Question 2. I have used something very similar to the Adverse Childhood Effects Calculator to help certain adults–especially those presenting with complex trauma–gain insight into their present symptoms and difficulties, and to help shift their mindset from deep shame and self-blame to at least an understanding of the factors that may have contributed to their troubles. My purpose was not to give them ready-made excuses for problematic choices and behavior or diagnoses stemming from neurological factors, but rather to provide a realistic context that might give some meaning to an otherwise chaotic and confounding life. I have also used it with parents to help them understand the risk factors their foster or adopted children are contending with and why certain treatment approaches might be more successful than others. I have not used it directly with children, nor would I feel comfortable do so. I prefer getting to children’s trauma history through a more narrative approach that starts out fairly general then more specifically targets any red flags.
I really like the Life Events Checklist and can see myself using it with adults and older adolescents, as it’s brief and simple yet fairly comprehensive in terms of types of trauma, but I might worry that the questions themselves might retraumatize some clients, especially younger or very vulnerable teens.
I feel like I would use the PTSD Checklist only with adult clients because it seems wordy and the rating scale might frustrate teens.
Question 3. In working with Selena, I would first establish safety (providing a “No-Judgment Zone)” and trust through my words and affect in our sessions. I would listen to her story without interruption, and I would give her every opportunity to make her own choices in our work together. I would use an illustration I have to convey that “There is more than one way to look at something,” pointing out that while in the illustration neither way is right nor wrong, in life one way might be more helpful than another. I would help her examine the meaning she made of her story (blaming herself for not insisting her group stay together, and choosing the “convenient” ride home, or perhaps misjudging the boy she “barely knew”) and see those things in a different, more forgiving way. I would help her see herself as a survivor and identify real-life examples of her resiliency. I would help her identify resources that might help her overcome her fear of falling asleep by practicing good sleep hygiene, changing the narrative in her nightmares, and being sure she had some relaxation techniques in her toolbox. Finally, I would help her find an appropriate support group for survivors of sexual assault.October 12, 2021 at 7:45 pm #31274Jamie WilliamsParticipant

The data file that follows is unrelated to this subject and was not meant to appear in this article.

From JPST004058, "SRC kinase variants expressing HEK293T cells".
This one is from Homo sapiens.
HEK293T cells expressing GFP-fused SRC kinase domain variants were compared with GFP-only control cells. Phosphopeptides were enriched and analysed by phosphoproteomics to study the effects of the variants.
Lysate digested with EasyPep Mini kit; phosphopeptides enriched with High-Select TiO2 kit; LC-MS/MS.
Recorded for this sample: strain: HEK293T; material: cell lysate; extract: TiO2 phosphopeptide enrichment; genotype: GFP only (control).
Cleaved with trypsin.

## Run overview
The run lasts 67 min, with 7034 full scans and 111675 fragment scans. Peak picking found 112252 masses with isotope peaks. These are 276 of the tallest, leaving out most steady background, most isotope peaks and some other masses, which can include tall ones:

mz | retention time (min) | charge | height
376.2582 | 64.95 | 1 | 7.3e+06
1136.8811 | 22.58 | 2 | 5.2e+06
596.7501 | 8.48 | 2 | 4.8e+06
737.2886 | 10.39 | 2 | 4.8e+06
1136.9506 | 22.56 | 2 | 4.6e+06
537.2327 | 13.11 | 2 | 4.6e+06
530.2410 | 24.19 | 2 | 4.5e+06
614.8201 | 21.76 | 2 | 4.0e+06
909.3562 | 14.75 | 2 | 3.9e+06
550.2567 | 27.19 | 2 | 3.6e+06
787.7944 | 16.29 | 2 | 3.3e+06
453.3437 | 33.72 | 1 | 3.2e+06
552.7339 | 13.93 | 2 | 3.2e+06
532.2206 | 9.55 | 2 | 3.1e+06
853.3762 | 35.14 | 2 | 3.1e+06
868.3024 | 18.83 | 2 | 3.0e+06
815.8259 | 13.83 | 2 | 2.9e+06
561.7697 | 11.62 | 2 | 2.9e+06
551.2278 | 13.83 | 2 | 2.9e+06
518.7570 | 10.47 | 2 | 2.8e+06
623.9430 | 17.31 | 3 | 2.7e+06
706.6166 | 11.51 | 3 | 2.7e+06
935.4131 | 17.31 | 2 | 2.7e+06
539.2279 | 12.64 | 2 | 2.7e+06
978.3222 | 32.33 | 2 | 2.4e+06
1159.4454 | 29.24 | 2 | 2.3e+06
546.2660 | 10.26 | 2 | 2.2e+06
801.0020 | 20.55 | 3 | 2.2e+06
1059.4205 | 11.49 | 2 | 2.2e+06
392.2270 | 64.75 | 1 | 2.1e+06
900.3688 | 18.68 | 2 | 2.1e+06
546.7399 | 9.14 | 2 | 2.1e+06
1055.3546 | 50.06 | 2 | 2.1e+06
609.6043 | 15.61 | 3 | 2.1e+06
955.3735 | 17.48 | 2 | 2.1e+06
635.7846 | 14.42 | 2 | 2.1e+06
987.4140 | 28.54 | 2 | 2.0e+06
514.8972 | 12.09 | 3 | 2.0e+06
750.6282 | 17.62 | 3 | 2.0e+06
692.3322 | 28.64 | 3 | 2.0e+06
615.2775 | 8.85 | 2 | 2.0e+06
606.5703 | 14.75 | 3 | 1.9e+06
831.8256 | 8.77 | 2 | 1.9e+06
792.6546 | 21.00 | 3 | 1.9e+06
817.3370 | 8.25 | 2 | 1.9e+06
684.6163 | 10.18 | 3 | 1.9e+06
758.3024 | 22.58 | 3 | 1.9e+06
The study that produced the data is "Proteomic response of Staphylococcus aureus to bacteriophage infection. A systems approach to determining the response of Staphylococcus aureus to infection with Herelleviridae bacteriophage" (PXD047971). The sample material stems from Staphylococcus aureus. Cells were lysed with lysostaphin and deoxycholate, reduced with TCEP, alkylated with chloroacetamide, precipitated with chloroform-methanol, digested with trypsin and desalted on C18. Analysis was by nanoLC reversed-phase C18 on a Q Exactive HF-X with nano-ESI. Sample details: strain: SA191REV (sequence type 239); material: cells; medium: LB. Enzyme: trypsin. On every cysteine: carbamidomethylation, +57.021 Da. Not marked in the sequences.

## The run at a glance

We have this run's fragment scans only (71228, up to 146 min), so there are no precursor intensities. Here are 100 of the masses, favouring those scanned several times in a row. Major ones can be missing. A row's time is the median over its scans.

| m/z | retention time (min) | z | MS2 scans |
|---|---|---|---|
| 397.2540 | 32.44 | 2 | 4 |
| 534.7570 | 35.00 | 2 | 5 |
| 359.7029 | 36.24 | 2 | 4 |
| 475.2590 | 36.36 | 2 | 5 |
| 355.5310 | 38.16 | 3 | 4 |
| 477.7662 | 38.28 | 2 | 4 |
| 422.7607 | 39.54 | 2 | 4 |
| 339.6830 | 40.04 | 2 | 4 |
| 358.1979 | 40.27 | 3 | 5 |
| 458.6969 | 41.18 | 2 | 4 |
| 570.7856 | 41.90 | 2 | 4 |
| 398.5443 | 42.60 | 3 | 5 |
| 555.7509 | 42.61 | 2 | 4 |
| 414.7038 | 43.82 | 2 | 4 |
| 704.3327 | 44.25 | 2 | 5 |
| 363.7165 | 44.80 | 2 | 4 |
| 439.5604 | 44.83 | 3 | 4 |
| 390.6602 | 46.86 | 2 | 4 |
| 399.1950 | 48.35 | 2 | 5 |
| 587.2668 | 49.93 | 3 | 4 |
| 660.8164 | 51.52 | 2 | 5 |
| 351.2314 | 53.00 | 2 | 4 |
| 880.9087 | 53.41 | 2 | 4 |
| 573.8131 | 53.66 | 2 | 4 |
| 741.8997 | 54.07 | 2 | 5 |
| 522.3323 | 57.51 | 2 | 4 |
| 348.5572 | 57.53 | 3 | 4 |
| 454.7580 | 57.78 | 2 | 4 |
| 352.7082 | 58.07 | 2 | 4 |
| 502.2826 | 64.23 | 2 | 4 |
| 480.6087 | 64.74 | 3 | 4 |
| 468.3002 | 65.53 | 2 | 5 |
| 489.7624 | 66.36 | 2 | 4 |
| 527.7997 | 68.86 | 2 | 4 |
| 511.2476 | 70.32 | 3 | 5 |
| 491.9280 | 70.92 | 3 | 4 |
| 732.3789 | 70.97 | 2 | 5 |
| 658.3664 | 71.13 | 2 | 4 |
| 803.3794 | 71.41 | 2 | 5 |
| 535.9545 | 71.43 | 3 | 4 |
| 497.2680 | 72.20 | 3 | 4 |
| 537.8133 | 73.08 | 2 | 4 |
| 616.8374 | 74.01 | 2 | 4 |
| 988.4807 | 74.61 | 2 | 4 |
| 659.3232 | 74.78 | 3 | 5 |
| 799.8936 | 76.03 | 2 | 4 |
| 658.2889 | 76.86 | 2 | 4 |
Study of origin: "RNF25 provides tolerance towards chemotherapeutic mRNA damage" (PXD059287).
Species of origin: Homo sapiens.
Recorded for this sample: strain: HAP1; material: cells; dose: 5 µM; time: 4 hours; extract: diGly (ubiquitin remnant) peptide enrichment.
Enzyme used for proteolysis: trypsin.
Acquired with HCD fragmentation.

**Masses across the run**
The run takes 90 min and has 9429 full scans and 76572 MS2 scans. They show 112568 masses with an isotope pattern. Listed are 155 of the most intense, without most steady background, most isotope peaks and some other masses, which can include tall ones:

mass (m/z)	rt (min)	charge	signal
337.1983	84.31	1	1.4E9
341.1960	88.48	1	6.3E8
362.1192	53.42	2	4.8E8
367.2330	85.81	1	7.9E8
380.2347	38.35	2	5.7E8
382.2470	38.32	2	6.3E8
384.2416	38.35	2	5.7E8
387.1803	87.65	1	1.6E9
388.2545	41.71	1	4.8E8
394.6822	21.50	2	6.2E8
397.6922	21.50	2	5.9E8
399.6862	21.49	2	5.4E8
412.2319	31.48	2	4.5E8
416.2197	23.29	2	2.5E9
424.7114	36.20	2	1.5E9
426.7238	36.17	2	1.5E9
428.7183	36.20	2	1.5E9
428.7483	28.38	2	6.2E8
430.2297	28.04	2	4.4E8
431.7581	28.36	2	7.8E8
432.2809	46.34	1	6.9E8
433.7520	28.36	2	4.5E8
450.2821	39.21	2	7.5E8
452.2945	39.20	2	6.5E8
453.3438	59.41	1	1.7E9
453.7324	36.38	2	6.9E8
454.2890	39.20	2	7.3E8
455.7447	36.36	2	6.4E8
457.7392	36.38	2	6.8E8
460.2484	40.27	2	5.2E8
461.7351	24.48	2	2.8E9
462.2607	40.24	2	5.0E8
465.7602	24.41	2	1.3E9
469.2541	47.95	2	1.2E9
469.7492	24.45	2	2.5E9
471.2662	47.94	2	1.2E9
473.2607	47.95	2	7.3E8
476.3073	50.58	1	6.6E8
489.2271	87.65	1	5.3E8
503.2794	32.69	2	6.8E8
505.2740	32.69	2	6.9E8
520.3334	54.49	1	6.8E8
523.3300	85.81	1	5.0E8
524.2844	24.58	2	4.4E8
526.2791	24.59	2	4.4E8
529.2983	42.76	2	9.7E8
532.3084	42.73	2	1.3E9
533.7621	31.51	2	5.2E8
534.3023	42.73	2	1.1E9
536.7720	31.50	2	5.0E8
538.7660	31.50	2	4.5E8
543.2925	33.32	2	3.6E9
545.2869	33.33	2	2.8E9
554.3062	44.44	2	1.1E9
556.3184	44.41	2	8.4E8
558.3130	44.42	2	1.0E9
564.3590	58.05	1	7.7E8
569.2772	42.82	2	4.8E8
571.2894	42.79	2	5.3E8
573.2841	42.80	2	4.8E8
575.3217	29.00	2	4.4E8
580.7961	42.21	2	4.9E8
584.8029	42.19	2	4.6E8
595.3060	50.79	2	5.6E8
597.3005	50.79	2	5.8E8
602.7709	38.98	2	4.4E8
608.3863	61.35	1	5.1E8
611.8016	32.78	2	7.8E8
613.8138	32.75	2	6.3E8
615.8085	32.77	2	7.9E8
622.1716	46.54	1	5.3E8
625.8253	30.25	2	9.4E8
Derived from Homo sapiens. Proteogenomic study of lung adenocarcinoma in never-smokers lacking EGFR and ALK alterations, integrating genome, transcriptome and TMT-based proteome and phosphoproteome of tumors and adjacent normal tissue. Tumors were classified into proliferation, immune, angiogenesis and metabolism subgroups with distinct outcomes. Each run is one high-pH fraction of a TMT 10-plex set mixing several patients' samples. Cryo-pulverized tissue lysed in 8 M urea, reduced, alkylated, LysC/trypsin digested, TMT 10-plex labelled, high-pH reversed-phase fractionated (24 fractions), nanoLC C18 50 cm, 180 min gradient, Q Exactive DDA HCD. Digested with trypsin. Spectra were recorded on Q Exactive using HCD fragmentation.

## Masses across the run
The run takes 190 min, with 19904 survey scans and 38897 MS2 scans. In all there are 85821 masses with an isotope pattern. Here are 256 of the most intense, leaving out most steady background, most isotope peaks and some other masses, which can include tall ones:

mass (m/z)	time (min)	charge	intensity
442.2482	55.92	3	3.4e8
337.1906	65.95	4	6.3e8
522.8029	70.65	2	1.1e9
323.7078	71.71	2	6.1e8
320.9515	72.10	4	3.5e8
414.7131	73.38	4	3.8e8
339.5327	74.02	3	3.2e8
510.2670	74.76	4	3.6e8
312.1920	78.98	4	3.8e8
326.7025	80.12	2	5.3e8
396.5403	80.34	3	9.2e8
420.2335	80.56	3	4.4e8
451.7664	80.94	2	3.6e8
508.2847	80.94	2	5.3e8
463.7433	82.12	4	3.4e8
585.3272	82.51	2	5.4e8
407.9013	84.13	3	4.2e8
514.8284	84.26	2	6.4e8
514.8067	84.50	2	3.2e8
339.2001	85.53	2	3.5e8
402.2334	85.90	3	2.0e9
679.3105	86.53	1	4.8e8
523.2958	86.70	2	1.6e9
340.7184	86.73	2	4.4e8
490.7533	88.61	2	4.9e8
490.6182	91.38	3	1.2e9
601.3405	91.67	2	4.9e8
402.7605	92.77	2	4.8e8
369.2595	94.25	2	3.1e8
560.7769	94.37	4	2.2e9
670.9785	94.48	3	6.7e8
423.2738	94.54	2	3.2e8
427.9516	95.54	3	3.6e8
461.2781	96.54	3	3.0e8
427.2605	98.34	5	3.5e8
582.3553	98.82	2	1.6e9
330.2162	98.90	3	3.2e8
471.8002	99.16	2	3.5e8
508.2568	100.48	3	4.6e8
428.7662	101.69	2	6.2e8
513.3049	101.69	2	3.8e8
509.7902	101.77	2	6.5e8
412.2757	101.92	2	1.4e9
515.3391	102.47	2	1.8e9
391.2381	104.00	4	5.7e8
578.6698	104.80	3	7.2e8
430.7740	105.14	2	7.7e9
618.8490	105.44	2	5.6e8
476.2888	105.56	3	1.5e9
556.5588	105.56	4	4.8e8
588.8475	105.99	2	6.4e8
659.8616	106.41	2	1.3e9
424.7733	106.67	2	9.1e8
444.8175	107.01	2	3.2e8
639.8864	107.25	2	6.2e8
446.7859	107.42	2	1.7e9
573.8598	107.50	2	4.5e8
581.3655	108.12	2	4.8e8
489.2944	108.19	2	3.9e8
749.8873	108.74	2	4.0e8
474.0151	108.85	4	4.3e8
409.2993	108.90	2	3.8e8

Question 1: It was heartbreaking to watch Christina’s story and see that not only did her family fail her but the health system did as well. Instead of providing treatment for the problem they provided treatment for the symptoms. Christina was not heard but instead was punished for what had happened to her. Christina went to counseling on her own and was able to eventually get sober and complete college. If I was Christina’s counselor I would first encourage her to establish personal and social connections to help her feel a connection to something bigger, loving and healing. Helping her to become spiritually led instead of people reliant in times when people may not be available. Establish a daily routine with her so she had structure and meaning/ purpose of her day/life. And encourage the client to take action towards the life she dreams to have.
Question 2: Adverse childhood effects calculator, because it gives a broad understanding of how someone grew up and what type of support they had during childhood. Our childhood experiences condition us in how we behave in the world. The other would be the Brief trauma questionnaire. To get a starting point of understanding the level of trauma a person has experienced.
Question 3: I would establish safety and trust. Then start to normalizing Selena’s symptoms. Helping her to understand that the ways she copes daily ( ie. Playing games as late she she can to lose track of time , leaving the tv on at night so she does not fall too soundly asleep) are the ways in which she has learned how to survive while minimizing reliving her experience through nightmares. Then develop a plan with her on how to work through her triggers and her nightmares.October 12, 2021 at 10:06 pm #31275Russell KohrsParticipant
Q !, My general reactions to Christina’s story? Admiration for her resiliency, the actions she has already taken, she recognizes her early childhood strengths, she sounds authentic with her acceptance, taking her recovery into her own hands, very powerful action, continuing her education, not using alcohol, self advocacy, finding her voice, encouraging others to find their voice. If I were Christina’s counselor, I would continue to reaffirm her self advocacy and help her to continue to remember how far she has come, remind her to continue to explore avenues to help others, as helping others is the best reward, discuss spirituality in the post traumatic growth category, the spiritual journey.